The last time an indie Year Zero came along, it was 2001. Some bunch of guys called The Strokes reinstated New York as the epicentre of cool, made it compulsory for jeans to be tight enough to see the outline of your scrotum, enforced a "leather jacket or death" rule and made some of the most exciting music in years.
Across the pond, a bunch of ragtag oiks looked up from their Bethnal Green squalor, decided they wanted in and ditched the poetic whimsy they'd been previously touting in favour of sex, danger and poetic rock'n'roll. It was called Plan A and it threw The Libertines head-first into a whirlwind three years that provoked some of the most fervent fan dedication, idealised mythology and general wide-eyed devotion of any band this century.
A decade on from when the Arcadian dream all went spectacularly smack-addled arse over tit and with one reunion under their belts already, this weekend saw the good ship Albion set sail straight into a Barclaycard-sponsored port where pints cost over a fiver and you needed a gold card or a tenuous connection to Alan Wass to get you into the massive "golden circle" which took up about half of the whole arena. For a band reliant on dreams and idealism, it was a weird choice. But when it came down to it, the sight of Pete and Carl, eyeball to eyeball reciting alternate lines of Siegfried Sasson's 'Suicide In The Trenches' just like they did back at the NME awards in 2004, or bringing out old demo "Love On The Dole" with matching Union Jack-coloured stripes wrapped round their knees, was enough to ignite the old love all over again.
But that's probably because I'm nearly 26 and the formative years of my life were largely spent MSN messenger-ing demos downloaded from libertines.org to the only other person I knew who cared and cursing the gods for making me not live within reachable distance of the Albion rooms.
There were a decent whack of other people, however, that were still wetting the bed when The Libertines were at their myth-making peak.
I went and spoke to a few of them after the gig to see why they cared, what they thought, and if anyone gave a flying fuck about the jokes support bill of The Twang, The Enemy, Reverend and the Makers and all the #ladsofthelate2000s.
"My parents play The Libertines a lot in the house and they're big fans so my mum brought me along. Most of my friends haven't really heard of them but the few that have like them. I thought the Pogues were pretty good, but I didn't know any of the rest of the bands on the bill. I think I've maybe heard of a couple of them, but I didn't bother watching them or anything."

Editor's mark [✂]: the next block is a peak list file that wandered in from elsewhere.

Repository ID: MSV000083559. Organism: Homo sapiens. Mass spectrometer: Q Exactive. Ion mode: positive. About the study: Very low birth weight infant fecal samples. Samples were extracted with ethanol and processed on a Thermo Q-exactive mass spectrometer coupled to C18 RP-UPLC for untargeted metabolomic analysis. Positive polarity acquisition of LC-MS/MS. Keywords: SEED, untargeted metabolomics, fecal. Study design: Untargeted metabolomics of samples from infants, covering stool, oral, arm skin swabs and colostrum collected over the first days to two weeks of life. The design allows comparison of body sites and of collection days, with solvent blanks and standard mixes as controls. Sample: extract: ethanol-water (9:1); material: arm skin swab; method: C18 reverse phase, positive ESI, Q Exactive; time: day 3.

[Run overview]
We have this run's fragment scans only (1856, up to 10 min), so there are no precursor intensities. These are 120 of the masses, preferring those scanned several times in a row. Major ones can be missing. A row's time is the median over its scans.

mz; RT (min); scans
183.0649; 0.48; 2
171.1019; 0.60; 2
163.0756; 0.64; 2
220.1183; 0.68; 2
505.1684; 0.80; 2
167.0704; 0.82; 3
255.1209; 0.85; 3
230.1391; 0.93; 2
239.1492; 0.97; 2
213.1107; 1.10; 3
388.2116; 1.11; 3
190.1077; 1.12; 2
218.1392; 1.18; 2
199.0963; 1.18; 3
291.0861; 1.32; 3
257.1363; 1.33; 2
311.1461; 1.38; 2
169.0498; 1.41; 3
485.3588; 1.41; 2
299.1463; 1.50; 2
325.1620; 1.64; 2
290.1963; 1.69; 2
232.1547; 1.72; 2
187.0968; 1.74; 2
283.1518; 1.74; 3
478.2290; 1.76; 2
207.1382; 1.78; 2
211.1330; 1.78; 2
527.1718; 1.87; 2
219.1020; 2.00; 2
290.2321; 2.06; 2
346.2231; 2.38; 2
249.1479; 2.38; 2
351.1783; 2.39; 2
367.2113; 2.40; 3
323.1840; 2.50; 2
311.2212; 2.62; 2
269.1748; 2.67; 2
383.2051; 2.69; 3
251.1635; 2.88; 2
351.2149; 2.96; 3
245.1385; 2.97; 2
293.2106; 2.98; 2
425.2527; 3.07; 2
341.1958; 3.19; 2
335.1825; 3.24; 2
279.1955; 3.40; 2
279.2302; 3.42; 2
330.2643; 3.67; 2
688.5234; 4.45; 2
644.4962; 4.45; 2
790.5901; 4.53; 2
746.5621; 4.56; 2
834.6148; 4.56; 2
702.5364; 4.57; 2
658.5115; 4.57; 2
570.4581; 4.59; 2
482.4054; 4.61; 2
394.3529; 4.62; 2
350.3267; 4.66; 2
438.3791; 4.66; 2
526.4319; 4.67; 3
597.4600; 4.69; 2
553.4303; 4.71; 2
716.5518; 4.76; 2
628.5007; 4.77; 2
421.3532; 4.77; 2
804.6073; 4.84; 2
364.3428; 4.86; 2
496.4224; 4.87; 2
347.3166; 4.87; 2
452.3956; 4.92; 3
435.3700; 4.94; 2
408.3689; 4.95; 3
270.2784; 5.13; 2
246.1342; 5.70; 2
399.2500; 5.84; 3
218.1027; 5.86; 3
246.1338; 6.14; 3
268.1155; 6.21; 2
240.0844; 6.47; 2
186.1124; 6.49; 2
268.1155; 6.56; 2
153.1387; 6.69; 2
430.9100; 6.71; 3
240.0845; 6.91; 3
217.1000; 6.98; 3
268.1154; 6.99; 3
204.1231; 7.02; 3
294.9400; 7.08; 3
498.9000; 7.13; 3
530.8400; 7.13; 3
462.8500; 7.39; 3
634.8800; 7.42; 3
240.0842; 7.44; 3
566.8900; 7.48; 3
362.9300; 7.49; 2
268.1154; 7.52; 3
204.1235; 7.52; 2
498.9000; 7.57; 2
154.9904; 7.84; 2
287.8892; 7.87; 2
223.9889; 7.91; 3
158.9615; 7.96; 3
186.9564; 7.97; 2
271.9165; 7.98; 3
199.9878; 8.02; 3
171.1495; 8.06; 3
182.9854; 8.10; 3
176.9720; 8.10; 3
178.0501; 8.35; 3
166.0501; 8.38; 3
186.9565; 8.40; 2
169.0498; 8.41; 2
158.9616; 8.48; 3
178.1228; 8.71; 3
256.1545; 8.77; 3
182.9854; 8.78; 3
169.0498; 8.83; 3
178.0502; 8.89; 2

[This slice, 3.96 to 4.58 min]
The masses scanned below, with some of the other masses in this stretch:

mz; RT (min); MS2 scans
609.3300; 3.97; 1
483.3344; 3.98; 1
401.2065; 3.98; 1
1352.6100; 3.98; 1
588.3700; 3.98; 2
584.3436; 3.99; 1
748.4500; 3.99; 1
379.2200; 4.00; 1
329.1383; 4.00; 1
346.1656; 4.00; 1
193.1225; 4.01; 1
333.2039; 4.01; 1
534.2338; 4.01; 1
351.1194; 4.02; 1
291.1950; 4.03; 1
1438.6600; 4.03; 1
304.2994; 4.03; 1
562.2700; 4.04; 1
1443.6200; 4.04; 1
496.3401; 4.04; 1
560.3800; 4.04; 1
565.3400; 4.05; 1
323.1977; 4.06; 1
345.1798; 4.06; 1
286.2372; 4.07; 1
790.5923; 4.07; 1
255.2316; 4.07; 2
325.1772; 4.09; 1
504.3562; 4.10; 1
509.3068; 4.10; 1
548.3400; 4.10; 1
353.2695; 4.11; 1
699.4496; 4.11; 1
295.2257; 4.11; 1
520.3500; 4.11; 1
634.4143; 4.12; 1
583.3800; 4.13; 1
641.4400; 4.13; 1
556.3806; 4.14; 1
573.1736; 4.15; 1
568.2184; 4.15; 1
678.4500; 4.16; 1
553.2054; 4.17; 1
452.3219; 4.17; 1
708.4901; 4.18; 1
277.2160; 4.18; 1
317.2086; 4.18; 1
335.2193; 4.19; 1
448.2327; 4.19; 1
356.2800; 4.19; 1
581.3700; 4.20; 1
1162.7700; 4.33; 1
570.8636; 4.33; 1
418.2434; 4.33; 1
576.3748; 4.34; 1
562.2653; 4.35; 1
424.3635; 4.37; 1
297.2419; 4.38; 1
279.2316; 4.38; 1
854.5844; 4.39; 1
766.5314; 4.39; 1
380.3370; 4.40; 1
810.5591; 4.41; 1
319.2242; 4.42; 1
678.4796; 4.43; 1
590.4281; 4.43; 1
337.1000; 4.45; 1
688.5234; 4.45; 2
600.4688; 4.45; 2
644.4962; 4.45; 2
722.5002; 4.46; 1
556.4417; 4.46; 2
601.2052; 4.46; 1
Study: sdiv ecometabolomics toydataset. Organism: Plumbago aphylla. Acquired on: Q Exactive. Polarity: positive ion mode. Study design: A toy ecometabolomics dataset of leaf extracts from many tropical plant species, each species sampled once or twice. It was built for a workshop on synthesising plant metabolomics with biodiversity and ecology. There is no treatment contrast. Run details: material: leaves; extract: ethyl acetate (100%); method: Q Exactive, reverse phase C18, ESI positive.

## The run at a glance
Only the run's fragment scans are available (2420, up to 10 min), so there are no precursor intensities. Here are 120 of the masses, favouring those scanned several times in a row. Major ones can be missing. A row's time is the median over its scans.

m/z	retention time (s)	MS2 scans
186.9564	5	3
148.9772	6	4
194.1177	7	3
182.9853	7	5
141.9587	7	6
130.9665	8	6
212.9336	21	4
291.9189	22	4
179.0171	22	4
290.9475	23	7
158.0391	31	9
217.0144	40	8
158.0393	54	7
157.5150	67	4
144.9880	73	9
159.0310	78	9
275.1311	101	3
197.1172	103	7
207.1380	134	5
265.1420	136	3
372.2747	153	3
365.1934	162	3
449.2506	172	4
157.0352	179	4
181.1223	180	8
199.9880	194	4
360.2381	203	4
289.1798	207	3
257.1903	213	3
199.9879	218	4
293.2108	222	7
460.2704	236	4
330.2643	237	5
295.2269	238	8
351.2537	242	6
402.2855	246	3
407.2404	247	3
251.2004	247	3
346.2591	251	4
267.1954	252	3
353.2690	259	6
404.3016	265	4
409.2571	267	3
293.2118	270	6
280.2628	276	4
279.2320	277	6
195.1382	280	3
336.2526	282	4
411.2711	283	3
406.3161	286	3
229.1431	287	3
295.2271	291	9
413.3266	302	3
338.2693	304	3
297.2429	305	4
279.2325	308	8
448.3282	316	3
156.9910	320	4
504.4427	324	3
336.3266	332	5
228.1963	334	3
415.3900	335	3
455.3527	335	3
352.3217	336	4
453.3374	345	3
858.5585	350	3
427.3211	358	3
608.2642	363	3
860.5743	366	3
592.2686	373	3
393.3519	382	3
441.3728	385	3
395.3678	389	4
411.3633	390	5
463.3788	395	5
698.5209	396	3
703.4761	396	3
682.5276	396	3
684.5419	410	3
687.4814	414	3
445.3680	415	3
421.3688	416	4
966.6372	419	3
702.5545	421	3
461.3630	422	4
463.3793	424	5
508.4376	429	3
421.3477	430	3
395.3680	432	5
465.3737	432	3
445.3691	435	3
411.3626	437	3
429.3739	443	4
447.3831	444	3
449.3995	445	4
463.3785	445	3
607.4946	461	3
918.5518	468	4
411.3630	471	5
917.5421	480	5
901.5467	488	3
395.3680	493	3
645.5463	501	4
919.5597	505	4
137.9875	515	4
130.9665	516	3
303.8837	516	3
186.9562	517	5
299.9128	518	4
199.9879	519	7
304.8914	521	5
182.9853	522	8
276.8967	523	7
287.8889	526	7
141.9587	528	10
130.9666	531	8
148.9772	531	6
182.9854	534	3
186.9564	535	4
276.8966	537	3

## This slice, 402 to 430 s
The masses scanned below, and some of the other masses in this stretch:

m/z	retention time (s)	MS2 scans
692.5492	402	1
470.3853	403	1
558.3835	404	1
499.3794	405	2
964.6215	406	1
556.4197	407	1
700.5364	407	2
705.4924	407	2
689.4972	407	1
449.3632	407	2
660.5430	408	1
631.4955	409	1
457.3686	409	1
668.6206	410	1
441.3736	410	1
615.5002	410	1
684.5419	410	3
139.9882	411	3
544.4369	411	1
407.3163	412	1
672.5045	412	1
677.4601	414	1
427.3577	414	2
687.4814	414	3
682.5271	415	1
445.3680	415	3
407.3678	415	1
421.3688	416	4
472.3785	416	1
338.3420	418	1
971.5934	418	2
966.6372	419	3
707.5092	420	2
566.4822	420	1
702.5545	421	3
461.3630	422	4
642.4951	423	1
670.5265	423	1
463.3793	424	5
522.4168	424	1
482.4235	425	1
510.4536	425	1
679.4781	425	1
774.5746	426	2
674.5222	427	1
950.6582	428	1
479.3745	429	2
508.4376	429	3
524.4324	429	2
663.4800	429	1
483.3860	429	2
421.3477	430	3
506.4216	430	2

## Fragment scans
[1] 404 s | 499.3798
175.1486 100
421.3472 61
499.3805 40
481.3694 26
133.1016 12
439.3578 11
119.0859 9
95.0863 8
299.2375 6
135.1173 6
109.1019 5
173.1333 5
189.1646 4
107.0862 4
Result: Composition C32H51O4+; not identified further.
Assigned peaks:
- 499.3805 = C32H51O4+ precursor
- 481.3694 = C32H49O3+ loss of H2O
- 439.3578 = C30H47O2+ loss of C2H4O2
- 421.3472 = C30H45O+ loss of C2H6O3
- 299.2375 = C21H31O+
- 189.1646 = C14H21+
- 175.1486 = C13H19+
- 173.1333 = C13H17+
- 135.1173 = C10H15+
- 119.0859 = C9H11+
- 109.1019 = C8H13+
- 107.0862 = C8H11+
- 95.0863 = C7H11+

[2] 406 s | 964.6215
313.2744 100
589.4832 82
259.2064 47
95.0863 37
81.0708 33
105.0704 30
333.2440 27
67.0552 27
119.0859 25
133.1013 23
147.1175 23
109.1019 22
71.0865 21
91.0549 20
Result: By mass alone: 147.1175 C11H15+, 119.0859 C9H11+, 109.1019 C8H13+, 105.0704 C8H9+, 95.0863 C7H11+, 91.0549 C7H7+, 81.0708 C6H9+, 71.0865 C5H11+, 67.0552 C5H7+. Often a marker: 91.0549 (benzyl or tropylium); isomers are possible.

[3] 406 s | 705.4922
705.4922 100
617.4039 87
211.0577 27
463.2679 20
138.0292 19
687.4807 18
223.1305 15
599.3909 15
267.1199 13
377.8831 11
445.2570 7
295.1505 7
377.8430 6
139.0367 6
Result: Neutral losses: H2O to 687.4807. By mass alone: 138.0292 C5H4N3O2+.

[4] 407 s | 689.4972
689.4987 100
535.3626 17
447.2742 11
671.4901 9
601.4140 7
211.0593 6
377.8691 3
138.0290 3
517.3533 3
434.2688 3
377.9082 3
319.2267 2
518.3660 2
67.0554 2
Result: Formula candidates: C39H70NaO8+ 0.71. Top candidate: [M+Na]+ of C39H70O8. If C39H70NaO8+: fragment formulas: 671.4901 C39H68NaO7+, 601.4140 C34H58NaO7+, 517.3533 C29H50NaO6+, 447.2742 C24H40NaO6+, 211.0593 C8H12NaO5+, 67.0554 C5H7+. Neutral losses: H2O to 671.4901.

"We got here early at about 2 and we just stayed and watched everything on the main stage. I hadn't really heard of any of them except The Enemy, I wasn't bothered. The Libertines were really good though, you hear them mentioned all the time when other bands talk about them so it was cool to see them. I know quite a few of their songs, but I don't know loads about them from before I guess. They're just good songs."
"It's the first time I've seen them, but they're one of those bands that when you get into that kind of music they just come with the whole package. I came in pretty late and I wanted The Pogues to play the Christmas song but they didn't. I think The Enemy a good band, they were good for this space."
"I got their music off of friends, they're still a popular band even though they haven't done any shows for a while. If they got back together properly, people would still go and see them. They define a style, they're one of the original indie rock bands."
"I don't think it matters too much that Pete's a mess, he's not in great shape but he makes good music and that's what matters. I don't hold it against him, but his music's good to dance to. I don't know if I want them to bring out a third album though, it might ruin it. All the other bands have finished by the time we got here, but I do quite like The Enemy."
Follow Lisa on Twitter: @LisaAnneWright